An intense storm over B.C.'s South Coast has triggered wind and rainfall warnings in the region.

Environment Canada is forecasting up to 8 cm of rain will hit much of Metro Vancouver and the Fraser Valley by Tuesday morning, and areas near the Coast Mountains could see as much as 12 cm.

That could cause localized flooding in low-lying areas, according to the weather agency, as well as washouts, particularly near rivers, creeks and culverts. Meteorologist Matt MacDonald urged drivers to be extra cautious until the weather clears.

"Just take it easy out there," MacDonald said. "There's a chance of hydroplaning and some local flooding in the roadways."

Extended periods of strong winds are also in the forecast. Environment Canada warns the winds, which are expected to reach up to 80 km/h near the Strait of Georgia and in the western Fraser Valley, could "toss loose objects or cause tree branches to break."

There were some fears the intense weather system, which coincided with high tides, would produce a storm surge in some shorefront areas. Tiger dams were even put up over the weekend along the waterfront in West Vancouver to protect buildings and other infrastructure.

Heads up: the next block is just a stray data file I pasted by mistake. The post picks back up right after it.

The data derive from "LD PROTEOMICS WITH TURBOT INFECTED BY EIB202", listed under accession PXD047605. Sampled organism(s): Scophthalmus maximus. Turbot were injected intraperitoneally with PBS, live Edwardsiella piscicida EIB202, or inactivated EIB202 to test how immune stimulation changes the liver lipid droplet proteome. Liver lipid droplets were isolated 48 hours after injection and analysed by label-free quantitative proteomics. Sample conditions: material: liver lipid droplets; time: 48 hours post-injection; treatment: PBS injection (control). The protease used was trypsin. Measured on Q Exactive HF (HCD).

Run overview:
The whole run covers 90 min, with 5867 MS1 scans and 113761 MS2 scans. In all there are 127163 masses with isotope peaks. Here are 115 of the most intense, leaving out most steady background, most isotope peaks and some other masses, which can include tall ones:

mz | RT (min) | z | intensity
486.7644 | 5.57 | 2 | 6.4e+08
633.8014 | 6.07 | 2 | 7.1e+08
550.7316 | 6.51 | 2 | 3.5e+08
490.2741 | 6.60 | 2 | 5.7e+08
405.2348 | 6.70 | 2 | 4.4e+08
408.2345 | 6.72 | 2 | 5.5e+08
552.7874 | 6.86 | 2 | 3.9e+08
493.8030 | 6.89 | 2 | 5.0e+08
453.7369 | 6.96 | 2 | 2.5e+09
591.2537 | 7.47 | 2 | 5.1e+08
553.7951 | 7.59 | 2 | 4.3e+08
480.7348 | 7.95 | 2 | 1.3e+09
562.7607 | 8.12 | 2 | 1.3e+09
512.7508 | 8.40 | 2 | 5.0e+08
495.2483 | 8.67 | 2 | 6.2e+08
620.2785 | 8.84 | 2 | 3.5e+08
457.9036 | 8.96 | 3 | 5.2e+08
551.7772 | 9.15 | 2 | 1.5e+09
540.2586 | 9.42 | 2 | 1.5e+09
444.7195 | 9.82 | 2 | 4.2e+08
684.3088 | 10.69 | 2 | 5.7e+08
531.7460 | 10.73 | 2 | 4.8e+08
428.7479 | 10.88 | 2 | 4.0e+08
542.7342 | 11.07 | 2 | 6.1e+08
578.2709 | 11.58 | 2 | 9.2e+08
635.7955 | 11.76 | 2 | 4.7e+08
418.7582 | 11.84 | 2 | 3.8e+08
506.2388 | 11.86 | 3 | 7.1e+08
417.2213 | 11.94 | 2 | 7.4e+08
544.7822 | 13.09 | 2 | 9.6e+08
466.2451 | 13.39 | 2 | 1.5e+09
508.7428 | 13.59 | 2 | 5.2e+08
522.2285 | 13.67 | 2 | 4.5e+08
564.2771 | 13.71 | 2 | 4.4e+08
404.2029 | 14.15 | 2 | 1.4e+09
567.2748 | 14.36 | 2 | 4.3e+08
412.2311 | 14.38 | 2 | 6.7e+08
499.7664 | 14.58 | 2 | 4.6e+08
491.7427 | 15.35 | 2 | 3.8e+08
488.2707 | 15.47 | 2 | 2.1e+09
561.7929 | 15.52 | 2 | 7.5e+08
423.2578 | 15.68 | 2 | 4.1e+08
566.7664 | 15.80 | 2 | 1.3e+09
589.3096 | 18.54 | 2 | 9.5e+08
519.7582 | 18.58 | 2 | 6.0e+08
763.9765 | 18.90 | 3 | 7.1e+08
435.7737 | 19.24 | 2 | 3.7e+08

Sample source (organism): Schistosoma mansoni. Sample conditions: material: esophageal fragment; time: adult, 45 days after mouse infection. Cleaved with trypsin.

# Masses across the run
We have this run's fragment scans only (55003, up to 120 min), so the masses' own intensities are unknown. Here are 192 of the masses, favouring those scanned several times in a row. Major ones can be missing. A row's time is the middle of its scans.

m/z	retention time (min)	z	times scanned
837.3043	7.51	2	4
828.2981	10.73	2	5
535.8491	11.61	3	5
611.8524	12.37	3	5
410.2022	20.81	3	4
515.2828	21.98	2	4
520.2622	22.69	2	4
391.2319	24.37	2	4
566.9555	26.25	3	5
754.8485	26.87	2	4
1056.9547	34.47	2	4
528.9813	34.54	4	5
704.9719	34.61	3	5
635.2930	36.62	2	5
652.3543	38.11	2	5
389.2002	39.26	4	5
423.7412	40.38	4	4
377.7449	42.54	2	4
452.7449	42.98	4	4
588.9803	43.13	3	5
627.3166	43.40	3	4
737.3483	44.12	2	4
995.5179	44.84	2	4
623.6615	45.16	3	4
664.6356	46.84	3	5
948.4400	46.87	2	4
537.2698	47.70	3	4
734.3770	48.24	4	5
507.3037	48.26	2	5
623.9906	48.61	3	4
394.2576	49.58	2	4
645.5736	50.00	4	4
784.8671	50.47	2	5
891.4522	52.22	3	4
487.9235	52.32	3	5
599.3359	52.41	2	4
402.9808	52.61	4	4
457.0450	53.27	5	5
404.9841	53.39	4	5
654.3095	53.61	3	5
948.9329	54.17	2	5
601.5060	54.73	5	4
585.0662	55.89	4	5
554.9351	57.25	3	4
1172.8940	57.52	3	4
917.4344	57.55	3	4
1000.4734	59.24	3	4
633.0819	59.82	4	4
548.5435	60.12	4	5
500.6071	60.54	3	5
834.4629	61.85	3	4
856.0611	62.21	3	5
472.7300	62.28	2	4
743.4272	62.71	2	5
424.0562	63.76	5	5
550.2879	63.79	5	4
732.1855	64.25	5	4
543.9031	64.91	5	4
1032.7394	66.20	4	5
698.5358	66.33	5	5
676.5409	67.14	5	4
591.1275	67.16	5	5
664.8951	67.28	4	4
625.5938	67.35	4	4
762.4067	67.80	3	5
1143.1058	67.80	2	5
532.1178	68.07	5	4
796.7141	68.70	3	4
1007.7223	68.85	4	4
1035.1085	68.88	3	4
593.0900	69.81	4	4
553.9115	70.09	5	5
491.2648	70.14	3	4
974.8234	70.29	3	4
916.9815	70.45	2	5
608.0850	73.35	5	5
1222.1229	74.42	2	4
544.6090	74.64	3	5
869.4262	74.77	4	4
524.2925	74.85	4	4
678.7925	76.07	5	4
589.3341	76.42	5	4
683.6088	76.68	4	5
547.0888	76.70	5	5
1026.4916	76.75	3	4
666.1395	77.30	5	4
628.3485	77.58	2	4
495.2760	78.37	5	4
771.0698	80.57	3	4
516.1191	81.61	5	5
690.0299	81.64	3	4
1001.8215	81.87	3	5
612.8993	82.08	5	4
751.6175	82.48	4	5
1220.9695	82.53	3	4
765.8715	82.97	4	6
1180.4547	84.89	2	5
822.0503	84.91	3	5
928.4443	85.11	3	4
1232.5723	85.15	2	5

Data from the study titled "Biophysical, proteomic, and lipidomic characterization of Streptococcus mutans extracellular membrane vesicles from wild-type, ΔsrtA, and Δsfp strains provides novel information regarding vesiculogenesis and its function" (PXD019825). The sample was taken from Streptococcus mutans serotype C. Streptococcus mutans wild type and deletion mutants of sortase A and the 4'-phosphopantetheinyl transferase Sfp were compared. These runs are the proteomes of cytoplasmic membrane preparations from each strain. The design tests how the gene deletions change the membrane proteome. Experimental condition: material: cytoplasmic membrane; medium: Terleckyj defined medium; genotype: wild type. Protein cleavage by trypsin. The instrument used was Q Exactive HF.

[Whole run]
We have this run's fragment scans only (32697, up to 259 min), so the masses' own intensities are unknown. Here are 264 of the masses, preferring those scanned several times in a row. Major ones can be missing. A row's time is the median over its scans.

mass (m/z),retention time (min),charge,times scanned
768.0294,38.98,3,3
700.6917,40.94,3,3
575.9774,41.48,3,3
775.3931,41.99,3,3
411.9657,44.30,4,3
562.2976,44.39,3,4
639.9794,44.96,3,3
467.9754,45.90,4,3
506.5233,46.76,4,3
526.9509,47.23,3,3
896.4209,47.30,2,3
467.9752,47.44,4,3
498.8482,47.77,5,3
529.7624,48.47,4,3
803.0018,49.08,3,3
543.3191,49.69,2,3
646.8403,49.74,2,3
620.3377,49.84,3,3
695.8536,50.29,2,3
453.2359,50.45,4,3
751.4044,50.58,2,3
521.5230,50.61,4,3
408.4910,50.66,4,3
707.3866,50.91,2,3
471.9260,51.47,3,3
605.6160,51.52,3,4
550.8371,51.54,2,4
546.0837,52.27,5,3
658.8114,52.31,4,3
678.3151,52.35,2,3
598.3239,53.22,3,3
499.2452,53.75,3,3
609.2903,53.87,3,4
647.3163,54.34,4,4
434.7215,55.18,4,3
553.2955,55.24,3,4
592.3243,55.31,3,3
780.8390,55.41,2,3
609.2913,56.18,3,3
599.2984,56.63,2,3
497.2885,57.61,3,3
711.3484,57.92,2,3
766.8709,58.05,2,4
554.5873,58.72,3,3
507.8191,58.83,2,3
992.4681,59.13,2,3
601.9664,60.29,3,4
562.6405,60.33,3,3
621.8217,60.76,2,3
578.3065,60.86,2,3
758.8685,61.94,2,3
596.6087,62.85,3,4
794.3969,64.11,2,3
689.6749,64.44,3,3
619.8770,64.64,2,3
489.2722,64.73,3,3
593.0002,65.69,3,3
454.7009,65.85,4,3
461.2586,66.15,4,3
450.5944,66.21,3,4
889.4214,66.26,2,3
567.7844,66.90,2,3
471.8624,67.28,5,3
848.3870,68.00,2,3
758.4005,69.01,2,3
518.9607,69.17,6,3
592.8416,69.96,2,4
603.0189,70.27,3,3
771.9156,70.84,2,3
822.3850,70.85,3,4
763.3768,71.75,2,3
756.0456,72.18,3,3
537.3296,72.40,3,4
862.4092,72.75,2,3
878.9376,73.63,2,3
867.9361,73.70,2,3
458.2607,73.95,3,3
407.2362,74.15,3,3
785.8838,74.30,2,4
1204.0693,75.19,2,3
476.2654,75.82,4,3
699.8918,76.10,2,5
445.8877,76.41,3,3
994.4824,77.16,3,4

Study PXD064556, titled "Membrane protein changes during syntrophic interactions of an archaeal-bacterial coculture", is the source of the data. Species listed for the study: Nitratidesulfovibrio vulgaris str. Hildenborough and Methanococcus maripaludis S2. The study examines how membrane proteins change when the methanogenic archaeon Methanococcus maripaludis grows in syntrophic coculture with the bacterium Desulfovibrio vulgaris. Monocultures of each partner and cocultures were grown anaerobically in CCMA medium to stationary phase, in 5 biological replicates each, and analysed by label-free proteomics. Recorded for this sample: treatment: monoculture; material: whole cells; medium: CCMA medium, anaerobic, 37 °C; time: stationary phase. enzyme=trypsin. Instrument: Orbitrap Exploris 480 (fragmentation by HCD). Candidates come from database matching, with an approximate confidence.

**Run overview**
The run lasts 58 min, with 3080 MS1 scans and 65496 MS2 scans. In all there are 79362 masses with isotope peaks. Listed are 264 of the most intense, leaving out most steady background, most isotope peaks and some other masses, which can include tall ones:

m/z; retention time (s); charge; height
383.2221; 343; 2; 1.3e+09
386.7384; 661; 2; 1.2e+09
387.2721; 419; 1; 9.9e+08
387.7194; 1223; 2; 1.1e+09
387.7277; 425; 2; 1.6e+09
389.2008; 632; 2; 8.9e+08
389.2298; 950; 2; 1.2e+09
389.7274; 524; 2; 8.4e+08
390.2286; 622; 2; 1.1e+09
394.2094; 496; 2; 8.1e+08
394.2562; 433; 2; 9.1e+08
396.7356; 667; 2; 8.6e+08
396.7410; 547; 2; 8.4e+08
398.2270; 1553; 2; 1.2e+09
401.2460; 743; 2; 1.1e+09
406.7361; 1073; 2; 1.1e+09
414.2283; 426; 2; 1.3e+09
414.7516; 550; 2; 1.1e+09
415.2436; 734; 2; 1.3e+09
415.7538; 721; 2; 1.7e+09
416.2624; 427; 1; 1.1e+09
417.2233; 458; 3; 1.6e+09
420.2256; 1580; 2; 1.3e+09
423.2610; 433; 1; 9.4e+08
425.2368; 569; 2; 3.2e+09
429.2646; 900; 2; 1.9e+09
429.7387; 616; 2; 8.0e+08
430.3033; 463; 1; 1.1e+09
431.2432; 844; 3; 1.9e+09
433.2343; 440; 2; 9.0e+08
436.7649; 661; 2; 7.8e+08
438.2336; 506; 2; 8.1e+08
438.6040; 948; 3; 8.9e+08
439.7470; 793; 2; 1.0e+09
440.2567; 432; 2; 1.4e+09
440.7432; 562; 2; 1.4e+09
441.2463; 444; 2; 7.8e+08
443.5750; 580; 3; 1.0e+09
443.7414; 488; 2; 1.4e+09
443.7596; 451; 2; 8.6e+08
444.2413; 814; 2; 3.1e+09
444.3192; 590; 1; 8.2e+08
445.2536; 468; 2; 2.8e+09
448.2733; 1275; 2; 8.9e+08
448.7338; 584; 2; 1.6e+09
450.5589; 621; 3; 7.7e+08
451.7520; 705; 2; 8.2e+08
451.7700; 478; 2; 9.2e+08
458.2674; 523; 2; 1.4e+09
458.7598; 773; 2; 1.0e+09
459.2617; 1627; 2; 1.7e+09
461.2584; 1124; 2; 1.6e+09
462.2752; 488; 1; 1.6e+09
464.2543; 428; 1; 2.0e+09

Fortunately, the waves didn't quite reach the seawall Monday morning.

Flooding remains the primary concern, according to officials. Apart from rain, rising temperatures are melting some of the snow on the North Shore Mountains, triggering a separate flood warning from B.C.'s River Forecast Centre.

"Shallow snow accumulations at mid-elevations over the past few days is expected to melt with warmer temperatures, and will contribute additional runoff to streams," the warning reads. "Hydrologic modelling is indicating the potential for flood conditions to develop, particularly in areas with the highest forecasted rainfall amounts."

Peak river flows are expected late Monday and into Tuesday.

Further inland, Environment Canada has warned there is potential for freezing rain along portions of the Coquihalla Highway. Drivers are advised to watch for hazardous road conditions, which can come about suddenly in mountain areas.

With files from CTV Vancouver's Sheila Scott  


With files from CTV Vancouver's Sheila Scott